Let’s Get Muddy: How A Mixture of Mud and Sand Can Help Revive Louisiana’s Wetlands

By Meghan Fullam, Mississippi River Restoration Science Intern, Environmental Defense Fund

With the recent unanimous passage of the 2017 Coastal Master Plan, the State of Louisiana is working hard to advance priority restoration projects, including numerous sediment diversions. These project types have been called a “cornerstone” of our efforts to restore and protect Louisiana’s coastal wetlands. As such, it’s important to understand the valuable resource they help capture and deliver to our wetlands: sediment. This is a fancy word for the sands, silts, clays and muds that flow through the Mississippi River each year and out into the Gulf of Mexico. This wasted sediment is a huge missed opportunity, and sediment diversions aim to capture it. (Take a quiz here to see if you can guess how much wasted sediment we’re talking about!)

In recent years, there has been a growing understanding of Sediment Retention Efficiency (SRE), a measure of the ability to capture sediments to productively build land in large-scale projects such as sediment diversions 1. The sediment-laden water of the lower Mississippi River carries large amounts of sand and mud, and there are a variety of factors that influence how well these materials can help build land.

A new study titled Efficient Retention of Mud Drives Land Building on the Mississippi Delta Plain shows that 80 percent or more of the incoming sediment load in most rivers is dominated by mud, which can be a powerful substance to build land effectively. The study analyzes the Attakapas Crevasse Splay, an area of land that has been built by the river breaking its natural levees and depositing sediment across its floodplain. The Attakapas Crevasse Splay, located on the Lafourche subdelta of the Mississippi, is comprised of 95 percent mud and has been stable enough for centuries to support farming along the Bayou Lafourche channel. This site is inland and vegetated, protected from waves and tidal energy, resulting in higher SRE than other parts of the Mississippi Delta 1.

Crevasse Splay. Credit: R.H. Meade, USGS

The broadest conclusion from this study, in lead author Chris Esposito’s words, is that “site selection is very important” 2. This study concludes that sediment deposited in vegetative environments, sheltered from waves, tides and currents retains more than 75 percent of incoming sediment, while delta lobes subject to tides retain a range of 5 to 30 percent of incoming sediment.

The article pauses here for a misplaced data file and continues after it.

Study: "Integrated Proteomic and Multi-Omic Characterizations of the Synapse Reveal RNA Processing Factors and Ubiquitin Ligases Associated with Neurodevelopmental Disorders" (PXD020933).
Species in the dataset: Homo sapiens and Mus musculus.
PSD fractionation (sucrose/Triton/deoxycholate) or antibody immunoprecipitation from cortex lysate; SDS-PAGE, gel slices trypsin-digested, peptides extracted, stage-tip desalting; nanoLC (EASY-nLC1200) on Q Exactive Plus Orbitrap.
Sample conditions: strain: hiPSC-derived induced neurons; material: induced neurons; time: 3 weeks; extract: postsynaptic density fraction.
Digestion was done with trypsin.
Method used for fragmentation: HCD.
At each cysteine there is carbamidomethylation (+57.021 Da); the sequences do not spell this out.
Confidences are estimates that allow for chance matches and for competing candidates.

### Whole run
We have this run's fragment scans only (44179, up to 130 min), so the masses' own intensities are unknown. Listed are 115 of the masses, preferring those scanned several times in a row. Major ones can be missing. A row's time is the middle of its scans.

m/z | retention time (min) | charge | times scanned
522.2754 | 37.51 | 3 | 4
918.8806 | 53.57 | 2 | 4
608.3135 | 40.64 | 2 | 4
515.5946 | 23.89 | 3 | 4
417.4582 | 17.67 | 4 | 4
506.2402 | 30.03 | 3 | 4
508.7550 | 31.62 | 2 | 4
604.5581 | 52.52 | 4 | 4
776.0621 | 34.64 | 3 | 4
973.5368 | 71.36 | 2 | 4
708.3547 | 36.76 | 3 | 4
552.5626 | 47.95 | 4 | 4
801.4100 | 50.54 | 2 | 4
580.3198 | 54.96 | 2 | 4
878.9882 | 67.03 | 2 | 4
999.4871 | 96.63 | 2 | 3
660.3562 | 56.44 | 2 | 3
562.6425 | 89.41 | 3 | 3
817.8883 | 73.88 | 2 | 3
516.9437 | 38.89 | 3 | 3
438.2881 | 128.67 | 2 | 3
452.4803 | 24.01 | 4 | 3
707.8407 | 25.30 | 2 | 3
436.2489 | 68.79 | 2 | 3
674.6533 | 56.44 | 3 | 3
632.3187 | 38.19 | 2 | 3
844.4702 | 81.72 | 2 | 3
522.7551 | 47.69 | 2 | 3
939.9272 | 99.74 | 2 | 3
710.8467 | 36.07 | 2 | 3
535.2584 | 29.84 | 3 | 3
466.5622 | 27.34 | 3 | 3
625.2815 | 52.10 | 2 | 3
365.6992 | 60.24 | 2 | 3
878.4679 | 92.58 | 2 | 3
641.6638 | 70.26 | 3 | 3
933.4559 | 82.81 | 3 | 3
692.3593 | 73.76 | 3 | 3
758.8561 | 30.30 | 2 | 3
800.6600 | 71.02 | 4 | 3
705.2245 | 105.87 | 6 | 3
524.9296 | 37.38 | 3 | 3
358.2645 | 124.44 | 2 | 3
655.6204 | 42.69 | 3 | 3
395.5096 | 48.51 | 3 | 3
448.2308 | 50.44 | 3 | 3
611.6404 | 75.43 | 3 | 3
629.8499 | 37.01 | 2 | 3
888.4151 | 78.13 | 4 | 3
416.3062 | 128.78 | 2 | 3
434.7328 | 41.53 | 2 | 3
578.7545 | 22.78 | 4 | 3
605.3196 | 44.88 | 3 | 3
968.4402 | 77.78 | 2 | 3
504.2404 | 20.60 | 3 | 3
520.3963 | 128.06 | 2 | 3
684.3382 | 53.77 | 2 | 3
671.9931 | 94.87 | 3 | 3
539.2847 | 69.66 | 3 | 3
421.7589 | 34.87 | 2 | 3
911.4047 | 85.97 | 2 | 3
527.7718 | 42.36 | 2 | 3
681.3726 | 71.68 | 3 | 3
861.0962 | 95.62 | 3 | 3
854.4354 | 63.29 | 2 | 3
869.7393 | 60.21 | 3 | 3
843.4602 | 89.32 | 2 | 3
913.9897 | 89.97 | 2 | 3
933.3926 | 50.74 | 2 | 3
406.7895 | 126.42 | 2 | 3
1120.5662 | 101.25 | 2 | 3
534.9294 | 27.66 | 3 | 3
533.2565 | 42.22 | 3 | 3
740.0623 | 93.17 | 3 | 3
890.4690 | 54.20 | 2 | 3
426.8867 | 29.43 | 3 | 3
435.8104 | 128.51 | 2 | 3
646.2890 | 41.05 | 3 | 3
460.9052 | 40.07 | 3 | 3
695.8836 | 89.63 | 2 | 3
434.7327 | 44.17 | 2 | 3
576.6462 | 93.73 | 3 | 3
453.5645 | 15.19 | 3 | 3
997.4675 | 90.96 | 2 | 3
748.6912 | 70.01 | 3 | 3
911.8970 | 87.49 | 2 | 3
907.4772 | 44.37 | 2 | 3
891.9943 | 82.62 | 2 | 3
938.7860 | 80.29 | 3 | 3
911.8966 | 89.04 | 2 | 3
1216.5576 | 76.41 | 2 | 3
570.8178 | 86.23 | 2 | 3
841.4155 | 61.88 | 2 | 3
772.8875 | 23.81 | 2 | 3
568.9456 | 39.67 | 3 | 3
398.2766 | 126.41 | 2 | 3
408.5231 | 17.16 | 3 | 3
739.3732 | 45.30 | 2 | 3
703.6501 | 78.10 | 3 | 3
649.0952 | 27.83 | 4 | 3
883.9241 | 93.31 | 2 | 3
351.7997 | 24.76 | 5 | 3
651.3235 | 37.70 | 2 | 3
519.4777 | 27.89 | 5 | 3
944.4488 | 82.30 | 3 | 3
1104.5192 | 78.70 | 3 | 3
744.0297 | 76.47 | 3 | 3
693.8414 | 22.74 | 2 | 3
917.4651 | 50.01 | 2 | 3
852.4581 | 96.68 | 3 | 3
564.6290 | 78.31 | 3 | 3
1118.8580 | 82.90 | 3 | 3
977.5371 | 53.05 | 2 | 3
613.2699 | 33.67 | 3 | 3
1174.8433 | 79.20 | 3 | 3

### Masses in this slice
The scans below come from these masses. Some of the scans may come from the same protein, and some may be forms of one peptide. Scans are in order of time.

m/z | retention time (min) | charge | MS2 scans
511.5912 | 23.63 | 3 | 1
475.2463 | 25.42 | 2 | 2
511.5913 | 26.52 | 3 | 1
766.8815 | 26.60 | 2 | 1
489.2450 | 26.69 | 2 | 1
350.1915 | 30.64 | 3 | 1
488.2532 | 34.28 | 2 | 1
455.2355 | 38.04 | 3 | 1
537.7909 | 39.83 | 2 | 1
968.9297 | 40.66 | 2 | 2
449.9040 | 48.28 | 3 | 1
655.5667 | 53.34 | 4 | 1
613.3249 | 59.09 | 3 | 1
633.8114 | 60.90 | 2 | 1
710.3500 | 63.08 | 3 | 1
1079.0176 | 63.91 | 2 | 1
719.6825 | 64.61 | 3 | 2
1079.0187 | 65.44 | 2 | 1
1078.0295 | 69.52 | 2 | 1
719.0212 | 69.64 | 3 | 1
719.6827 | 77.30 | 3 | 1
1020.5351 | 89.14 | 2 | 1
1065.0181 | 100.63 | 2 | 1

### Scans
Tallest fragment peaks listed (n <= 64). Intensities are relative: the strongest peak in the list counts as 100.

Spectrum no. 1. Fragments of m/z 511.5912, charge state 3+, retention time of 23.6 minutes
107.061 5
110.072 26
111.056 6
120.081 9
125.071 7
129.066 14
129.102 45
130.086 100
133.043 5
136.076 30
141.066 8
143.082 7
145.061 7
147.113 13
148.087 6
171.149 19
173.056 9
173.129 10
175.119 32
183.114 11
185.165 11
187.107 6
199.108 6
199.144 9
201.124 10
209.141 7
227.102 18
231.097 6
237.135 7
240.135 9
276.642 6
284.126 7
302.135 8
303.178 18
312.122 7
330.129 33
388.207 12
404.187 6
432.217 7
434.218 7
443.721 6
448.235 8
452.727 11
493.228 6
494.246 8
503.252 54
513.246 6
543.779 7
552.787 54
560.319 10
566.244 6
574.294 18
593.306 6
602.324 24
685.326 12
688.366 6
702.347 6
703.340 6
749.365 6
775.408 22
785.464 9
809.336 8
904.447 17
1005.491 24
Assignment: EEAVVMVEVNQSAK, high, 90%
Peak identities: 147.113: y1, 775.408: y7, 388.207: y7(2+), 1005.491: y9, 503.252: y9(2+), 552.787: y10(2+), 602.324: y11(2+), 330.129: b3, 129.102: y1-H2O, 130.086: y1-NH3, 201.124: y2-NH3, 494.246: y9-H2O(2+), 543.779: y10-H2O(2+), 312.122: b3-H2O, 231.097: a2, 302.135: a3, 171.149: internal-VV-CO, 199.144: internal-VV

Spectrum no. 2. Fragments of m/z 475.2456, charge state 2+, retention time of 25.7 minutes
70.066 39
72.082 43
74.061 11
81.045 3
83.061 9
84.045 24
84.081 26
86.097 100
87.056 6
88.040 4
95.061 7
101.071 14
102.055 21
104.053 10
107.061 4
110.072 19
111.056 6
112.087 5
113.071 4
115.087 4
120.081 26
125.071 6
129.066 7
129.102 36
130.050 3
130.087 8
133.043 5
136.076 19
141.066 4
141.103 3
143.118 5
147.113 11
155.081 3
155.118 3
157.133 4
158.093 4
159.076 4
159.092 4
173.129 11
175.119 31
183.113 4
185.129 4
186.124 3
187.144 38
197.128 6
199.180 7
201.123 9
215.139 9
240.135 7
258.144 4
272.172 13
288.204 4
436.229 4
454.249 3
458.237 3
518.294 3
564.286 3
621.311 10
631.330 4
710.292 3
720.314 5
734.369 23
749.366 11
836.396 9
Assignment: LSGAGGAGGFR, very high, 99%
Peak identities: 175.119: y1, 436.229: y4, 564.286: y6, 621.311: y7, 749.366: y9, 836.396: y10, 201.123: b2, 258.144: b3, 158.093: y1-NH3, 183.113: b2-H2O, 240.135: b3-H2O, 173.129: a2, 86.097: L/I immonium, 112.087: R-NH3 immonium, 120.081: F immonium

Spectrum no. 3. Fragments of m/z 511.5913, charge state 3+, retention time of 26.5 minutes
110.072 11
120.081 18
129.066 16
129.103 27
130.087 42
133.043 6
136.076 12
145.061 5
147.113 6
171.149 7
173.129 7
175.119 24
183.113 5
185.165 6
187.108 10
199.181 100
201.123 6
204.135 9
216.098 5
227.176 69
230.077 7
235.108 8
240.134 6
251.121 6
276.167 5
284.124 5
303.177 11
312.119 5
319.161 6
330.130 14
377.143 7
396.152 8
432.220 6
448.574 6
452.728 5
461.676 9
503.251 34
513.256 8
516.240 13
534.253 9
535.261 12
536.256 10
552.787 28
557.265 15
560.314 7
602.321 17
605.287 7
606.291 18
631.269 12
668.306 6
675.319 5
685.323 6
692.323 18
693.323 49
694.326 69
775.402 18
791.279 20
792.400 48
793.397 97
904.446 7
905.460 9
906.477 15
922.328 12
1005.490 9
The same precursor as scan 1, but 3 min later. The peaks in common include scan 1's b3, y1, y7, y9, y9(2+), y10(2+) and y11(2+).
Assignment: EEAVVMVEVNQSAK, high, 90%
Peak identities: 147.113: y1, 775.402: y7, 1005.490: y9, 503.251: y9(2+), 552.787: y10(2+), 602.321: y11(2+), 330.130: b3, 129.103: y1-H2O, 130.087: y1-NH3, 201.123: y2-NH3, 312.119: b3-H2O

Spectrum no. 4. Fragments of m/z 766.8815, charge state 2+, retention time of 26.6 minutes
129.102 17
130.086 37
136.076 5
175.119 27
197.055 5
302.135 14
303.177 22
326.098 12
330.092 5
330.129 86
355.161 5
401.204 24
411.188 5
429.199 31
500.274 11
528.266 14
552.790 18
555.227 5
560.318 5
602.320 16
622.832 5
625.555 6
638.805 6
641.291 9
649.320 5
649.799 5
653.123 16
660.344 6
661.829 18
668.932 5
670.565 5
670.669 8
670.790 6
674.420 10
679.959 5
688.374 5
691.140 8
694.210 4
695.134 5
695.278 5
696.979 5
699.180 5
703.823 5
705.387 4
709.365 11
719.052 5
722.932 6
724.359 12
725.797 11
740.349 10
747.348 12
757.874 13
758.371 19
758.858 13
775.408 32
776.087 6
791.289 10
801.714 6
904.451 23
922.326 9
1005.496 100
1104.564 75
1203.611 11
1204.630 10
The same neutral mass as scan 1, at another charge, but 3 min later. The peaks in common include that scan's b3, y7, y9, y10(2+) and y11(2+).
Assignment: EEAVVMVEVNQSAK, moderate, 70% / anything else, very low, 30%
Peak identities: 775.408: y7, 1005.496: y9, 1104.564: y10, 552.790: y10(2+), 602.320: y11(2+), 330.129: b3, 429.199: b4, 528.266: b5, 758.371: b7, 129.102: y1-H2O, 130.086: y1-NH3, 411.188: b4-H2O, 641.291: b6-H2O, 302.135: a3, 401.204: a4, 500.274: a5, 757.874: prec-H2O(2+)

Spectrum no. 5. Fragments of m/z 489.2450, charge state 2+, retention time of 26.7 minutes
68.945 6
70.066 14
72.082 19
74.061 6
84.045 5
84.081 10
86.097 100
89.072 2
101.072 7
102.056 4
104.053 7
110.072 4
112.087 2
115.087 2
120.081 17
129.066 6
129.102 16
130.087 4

Although this study demonstrates that mud-dominated crevasse splays have a high SRE in protected inland areas, it is important to account for a variety of sediment grain-sizes as tools in building land along coastal areas of the delta. Coarser-grained sediment such as sand is essential in the land-building process because it settles close to the river and provides a stable surface for vegetative growth, which aids in the longer-term trapping and deposition of mud 4. In tidal portions of the lower Mississippi, sand makes up a large portion of the sediment load that is transported both suspended in the water column as well as along the river bottom through bedload transport. Utilizing a sediment diversion structure to capture this sediment load would allow for a greater potential for building and maintaining wetlands, rather than wasted sediment flowing into the open waters of the Gulf of Mexico.

These are important considerations in advocating for projects in Louisiana’s Coastal Master Plan designed to build and maintain land, particularly sediment diversion projects. Decades of studies and modeling efforts have gone into the design and location of the large-scale Mid-Barataria Sediment Diversion. This information helped refine the design and location of the diversion to maximize the capture of both sand and mud during its operation, helping to establish the (literal) groundwork for the growth of stable and sustainable wetlands in coastal Louisiana.

As we look ahead to address the coastal challenges our region faces, no detail is too small to understand, even down to the sediment grain size. Thankfully, studies like the one referenced here show the opportunities that exist by putting the mud and sand given to us by the Mississippi River back in our wetlands where they are desperately needed. 

1 Esposito et al., 2017 https://www.earth-surf-dynam.net/5/387/2017/esurf-5-387-2017-discussion.html 
2 Houma Today http://www.houmatoday.com/news/20170717/researchers-use-mud-instead-of-sand-to-build-land
3 Allison et al., 2013 https://link.springer.com/content/pdf/10.1007/s11269-014-0731-y.pdf
4 Nittrouer et al., 2012 http://www.nature.com/ngeo/journal/v5/n8/full/ngeo1525.html